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Masters of Social Gastronomy: MSG’s Very Big Podcast Launch Show!
March 25 @ 6:30 pm - 8:30 pm
It’s finally the big day: MSG’s podcast with Caveat is LAUNCHING! Come join us for this celebration where Sarah and Soma will share some of the most popular stories from MSG’s past.
What’s science without a little risk? Soma will revisit some of his favorite not-quite-fatal culinary science experiments, from “drywall tofu” to wintergreen flavoring made from of wart remover. You might have to wait until next month to hear about Mice Kingdom, though. Sarah will bust myths about our terribly-maligned namesake Monosodium Glutamate, then reveal the ancient history of our best NYC friends: bodega cats.
Culinary historian Sarah Lohman and resident food scientist Jonathan Soma are the Masters of Social Gastronomy. Each month, they fearlessly take on a curious food topic, breaking down the history and science behind what we eat.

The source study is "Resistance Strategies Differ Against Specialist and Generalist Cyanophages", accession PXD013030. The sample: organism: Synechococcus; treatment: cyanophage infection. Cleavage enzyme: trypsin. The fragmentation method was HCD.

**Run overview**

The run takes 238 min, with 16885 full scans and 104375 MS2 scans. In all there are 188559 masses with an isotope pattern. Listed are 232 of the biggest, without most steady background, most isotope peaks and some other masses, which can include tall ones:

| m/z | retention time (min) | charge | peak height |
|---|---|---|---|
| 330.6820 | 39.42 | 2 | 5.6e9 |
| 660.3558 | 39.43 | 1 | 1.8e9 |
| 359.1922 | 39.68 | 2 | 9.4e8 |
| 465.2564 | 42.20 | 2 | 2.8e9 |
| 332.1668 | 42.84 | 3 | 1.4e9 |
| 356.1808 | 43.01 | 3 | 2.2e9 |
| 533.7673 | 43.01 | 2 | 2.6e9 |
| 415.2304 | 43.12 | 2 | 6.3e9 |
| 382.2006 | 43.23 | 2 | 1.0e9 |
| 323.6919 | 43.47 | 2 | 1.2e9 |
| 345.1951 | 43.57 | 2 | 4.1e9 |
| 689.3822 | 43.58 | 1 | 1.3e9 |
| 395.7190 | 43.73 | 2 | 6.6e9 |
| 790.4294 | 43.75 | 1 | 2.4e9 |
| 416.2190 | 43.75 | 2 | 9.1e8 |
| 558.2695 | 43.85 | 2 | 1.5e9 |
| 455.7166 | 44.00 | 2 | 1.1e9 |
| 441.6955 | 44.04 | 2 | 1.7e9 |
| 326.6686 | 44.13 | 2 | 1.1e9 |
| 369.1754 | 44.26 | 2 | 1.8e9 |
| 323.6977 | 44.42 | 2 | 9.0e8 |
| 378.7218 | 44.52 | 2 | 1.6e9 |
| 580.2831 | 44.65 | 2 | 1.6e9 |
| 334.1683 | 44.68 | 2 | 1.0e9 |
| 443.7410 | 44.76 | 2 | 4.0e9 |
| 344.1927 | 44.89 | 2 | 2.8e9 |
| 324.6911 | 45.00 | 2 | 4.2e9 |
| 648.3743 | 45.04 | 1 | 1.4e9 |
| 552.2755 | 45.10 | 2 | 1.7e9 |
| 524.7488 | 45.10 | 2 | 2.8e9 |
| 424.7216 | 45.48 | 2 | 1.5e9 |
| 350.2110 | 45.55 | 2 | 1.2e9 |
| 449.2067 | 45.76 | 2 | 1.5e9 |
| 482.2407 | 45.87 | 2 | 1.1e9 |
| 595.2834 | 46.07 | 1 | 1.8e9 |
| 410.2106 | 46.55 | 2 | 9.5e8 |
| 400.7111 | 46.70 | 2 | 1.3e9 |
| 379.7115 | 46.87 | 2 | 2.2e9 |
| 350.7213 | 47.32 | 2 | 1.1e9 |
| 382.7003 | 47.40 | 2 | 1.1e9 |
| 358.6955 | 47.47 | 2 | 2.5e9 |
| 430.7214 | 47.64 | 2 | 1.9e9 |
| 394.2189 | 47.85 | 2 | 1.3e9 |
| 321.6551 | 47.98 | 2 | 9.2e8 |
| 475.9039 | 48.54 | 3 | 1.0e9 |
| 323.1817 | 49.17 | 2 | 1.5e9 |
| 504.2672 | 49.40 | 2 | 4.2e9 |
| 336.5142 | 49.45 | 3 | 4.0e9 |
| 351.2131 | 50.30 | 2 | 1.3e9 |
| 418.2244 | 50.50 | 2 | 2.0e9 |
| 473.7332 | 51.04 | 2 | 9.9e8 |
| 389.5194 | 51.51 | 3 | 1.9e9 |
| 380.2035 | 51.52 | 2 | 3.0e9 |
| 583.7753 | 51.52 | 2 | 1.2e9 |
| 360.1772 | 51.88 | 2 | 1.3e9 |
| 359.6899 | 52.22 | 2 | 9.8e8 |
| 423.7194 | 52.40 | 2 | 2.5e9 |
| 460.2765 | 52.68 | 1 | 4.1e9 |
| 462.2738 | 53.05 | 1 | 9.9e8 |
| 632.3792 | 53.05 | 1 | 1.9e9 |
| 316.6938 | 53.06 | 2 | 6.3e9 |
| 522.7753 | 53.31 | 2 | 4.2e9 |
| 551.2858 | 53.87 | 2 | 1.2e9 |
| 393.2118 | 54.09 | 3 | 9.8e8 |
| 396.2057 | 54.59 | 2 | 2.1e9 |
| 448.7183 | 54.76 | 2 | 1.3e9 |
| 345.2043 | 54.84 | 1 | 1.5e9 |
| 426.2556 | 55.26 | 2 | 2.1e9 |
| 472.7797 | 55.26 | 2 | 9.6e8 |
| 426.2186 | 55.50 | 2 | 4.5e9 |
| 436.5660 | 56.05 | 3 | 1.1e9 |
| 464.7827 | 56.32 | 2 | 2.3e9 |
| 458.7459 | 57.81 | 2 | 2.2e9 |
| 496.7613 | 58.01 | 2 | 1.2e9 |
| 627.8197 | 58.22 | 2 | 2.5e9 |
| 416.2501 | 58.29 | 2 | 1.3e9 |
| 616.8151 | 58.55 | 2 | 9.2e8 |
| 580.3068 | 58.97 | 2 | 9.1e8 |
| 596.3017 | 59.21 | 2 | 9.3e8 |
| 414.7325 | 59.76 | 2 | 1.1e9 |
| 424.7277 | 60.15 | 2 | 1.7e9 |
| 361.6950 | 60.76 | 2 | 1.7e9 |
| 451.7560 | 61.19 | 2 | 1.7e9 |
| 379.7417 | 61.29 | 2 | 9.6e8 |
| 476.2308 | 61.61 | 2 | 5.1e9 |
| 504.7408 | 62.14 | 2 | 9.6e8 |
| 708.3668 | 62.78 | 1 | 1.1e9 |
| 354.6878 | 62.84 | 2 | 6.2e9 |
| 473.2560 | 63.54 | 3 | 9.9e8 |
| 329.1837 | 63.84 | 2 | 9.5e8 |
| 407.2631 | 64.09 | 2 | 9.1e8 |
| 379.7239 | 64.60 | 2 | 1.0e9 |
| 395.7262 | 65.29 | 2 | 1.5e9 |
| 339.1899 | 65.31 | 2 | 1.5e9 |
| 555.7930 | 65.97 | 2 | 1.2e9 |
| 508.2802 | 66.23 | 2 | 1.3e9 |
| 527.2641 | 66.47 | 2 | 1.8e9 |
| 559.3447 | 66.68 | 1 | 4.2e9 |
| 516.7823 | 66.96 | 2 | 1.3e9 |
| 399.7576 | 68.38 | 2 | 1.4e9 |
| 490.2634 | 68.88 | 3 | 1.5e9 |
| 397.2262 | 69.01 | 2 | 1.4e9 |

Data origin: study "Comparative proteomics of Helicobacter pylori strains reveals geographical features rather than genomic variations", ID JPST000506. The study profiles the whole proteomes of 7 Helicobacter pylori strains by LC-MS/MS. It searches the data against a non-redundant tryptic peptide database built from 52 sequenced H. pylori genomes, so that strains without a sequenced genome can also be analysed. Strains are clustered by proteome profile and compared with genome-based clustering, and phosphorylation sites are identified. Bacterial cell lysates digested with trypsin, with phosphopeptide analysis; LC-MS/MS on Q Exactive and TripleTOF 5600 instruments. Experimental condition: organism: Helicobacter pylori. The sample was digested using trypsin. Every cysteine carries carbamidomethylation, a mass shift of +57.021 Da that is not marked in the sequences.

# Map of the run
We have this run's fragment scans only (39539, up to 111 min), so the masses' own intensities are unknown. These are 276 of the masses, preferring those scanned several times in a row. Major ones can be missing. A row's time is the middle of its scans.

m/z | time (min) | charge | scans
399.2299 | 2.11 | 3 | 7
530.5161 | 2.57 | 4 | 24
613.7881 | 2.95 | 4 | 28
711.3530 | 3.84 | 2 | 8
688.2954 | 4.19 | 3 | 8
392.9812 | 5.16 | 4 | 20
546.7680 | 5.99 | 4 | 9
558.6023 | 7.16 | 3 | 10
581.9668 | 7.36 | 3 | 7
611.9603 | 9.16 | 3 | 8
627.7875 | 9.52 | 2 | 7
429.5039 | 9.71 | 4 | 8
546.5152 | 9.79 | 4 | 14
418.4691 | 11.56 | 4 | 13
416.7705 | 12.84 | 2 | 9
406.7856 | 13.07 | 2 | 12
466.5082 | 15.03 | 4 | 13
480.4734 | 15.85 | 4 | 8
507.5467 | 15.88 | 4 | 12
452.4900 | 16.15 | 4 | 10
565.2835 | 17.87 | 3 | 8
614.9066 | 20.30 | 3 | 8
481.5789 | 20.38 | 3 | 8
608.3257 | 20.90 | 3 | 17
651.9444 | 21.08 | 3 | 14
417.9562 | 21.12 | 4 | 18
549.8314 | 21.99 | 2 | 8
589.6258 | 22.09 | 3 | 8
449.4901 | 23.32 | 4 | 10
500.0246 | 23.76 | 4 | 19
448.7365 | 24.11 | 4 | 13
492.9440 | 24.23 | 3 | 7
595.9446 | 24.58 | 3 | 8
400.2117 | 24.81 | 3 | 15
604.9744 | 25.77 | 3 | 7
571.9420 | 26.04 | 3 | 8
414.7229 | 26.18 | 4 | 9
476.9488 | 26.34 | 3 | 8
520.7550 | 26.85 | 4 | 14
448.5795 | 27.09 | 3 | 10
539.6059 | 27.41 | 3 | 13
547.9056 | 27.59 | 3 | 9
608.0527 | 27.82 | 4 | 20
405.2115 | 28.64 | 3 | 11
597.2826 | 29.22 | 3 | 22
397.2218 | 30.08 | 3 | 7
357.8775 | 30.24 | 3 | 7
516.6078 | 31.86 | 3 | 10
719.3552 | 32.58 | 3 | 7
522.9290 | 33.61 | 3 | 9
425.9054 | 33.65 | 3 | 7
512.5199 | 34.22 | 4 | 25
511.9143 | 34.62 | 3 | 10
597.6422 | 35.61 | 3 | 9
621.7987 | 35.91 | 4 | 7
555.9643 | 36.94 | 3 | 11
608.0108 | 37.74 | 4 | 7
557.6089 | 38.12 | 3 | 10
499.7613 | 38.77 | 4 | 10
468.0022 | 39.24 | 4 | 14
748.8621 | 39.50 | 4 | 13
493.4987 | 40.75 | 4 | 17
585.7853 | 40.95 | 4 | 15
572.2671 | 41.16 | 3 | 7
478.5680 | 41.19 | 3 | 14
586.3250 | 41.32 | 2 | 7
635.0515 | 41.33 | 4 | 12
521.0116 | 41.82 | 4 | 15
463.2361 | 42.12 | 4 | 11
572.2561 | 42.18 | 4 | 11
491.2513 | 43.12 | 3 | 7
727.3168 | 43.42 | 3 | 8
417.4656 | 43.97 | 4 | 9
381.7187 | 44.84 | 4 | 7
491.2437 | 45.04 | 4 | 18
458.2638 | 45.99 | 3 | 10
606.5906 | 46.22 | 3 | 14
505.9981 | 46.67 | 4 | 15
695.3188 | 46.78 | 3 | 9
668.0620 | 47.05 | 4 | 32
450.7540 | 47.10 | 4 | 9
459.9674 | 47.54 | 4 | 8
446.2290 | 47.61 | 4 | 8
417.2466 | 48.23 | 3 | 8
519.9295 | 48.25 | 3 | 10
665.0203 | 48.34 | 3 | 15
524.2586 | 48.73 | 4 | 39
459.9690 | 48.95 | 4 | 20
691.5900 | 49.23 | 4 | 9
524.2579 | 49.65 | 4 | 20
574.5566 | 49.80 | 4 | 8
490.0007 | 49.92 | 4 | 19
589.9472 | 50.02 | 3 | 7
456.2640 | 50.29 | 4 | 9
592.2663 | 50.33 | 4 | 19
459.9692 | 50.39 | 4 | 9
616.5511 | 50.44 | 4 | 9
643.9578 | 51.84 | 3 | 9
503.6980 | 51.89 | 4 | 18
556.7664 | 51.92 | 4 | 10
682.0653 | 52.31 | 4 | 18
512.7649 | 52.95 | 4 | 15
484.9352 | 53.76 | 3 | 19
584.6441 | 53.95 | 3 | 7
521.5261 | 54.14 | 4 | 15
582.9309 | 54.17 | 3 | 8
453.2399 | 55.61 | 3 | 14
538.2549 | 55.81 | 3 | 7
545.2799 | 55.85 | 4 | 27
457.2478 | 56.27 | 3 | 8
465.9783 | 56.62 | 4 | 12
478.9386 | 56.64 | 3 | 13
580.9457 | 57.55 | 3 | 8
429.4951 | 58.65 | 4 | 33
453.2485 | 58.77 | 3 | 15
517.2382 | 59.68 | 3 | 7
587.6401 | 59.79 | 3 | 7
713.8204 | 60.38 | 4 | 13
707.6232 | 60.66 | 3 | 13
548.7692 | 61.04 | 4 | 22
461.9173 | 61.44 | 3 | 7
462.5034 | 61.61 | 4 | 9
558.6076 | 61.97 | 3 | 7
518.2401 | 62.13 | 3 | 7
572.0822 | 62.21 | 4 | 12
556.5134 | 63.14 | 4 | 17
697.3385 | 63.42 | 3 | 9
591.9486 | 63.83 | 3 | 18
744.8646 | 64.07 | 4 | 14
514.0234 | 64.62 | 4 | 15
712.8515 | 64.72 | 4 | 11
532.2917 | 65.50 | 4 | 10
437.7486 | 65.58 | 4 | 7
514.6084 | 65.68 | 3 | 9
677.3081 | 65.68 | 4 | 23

Doors 6:30 PM, show 7:00 PM.
Tickets $12 in advance, $15 at the door.
This event is mixed seated and standing room. Seats are first-come, first-served.
REFUND POLICY: Tickets may be refunded up to 24 hours before the event. Within 24 hours we may take exchanges for other events at our discretion. No refunds after the event.
Dubbed a “historic gastronomist,” Sarah Lohman recreates historic recipes as a way to make a personal connection with the past. She chronicles her explorations in culinary history on her blog, Four Pounds Flour, and her work has been featured in The New York Times and The Wall Street Journal. She appears on the Cooking Channel’s Food: Fact or Fiction? and is 1/2 of the Masters of Social Gastronomy with co-founder Jonathan Soma.
Currently, she works with museums and galleries around the city to create public programs focused on food, including institutions such as The American Museum of Natural History, The Museum of Science, Boston, and The Lower East Side Tenement Museum. Her first book, Eight Flavors: The Untold Story of American Cuisine, was published with Simon & Schuster in 2016.
Soma was born in the South, is what someone from the North would say. He cooks for fun, codes for hire, and has more hobbies than can dance on the head of a pin. His work has been featured everywhere from Gawker to The New York Times.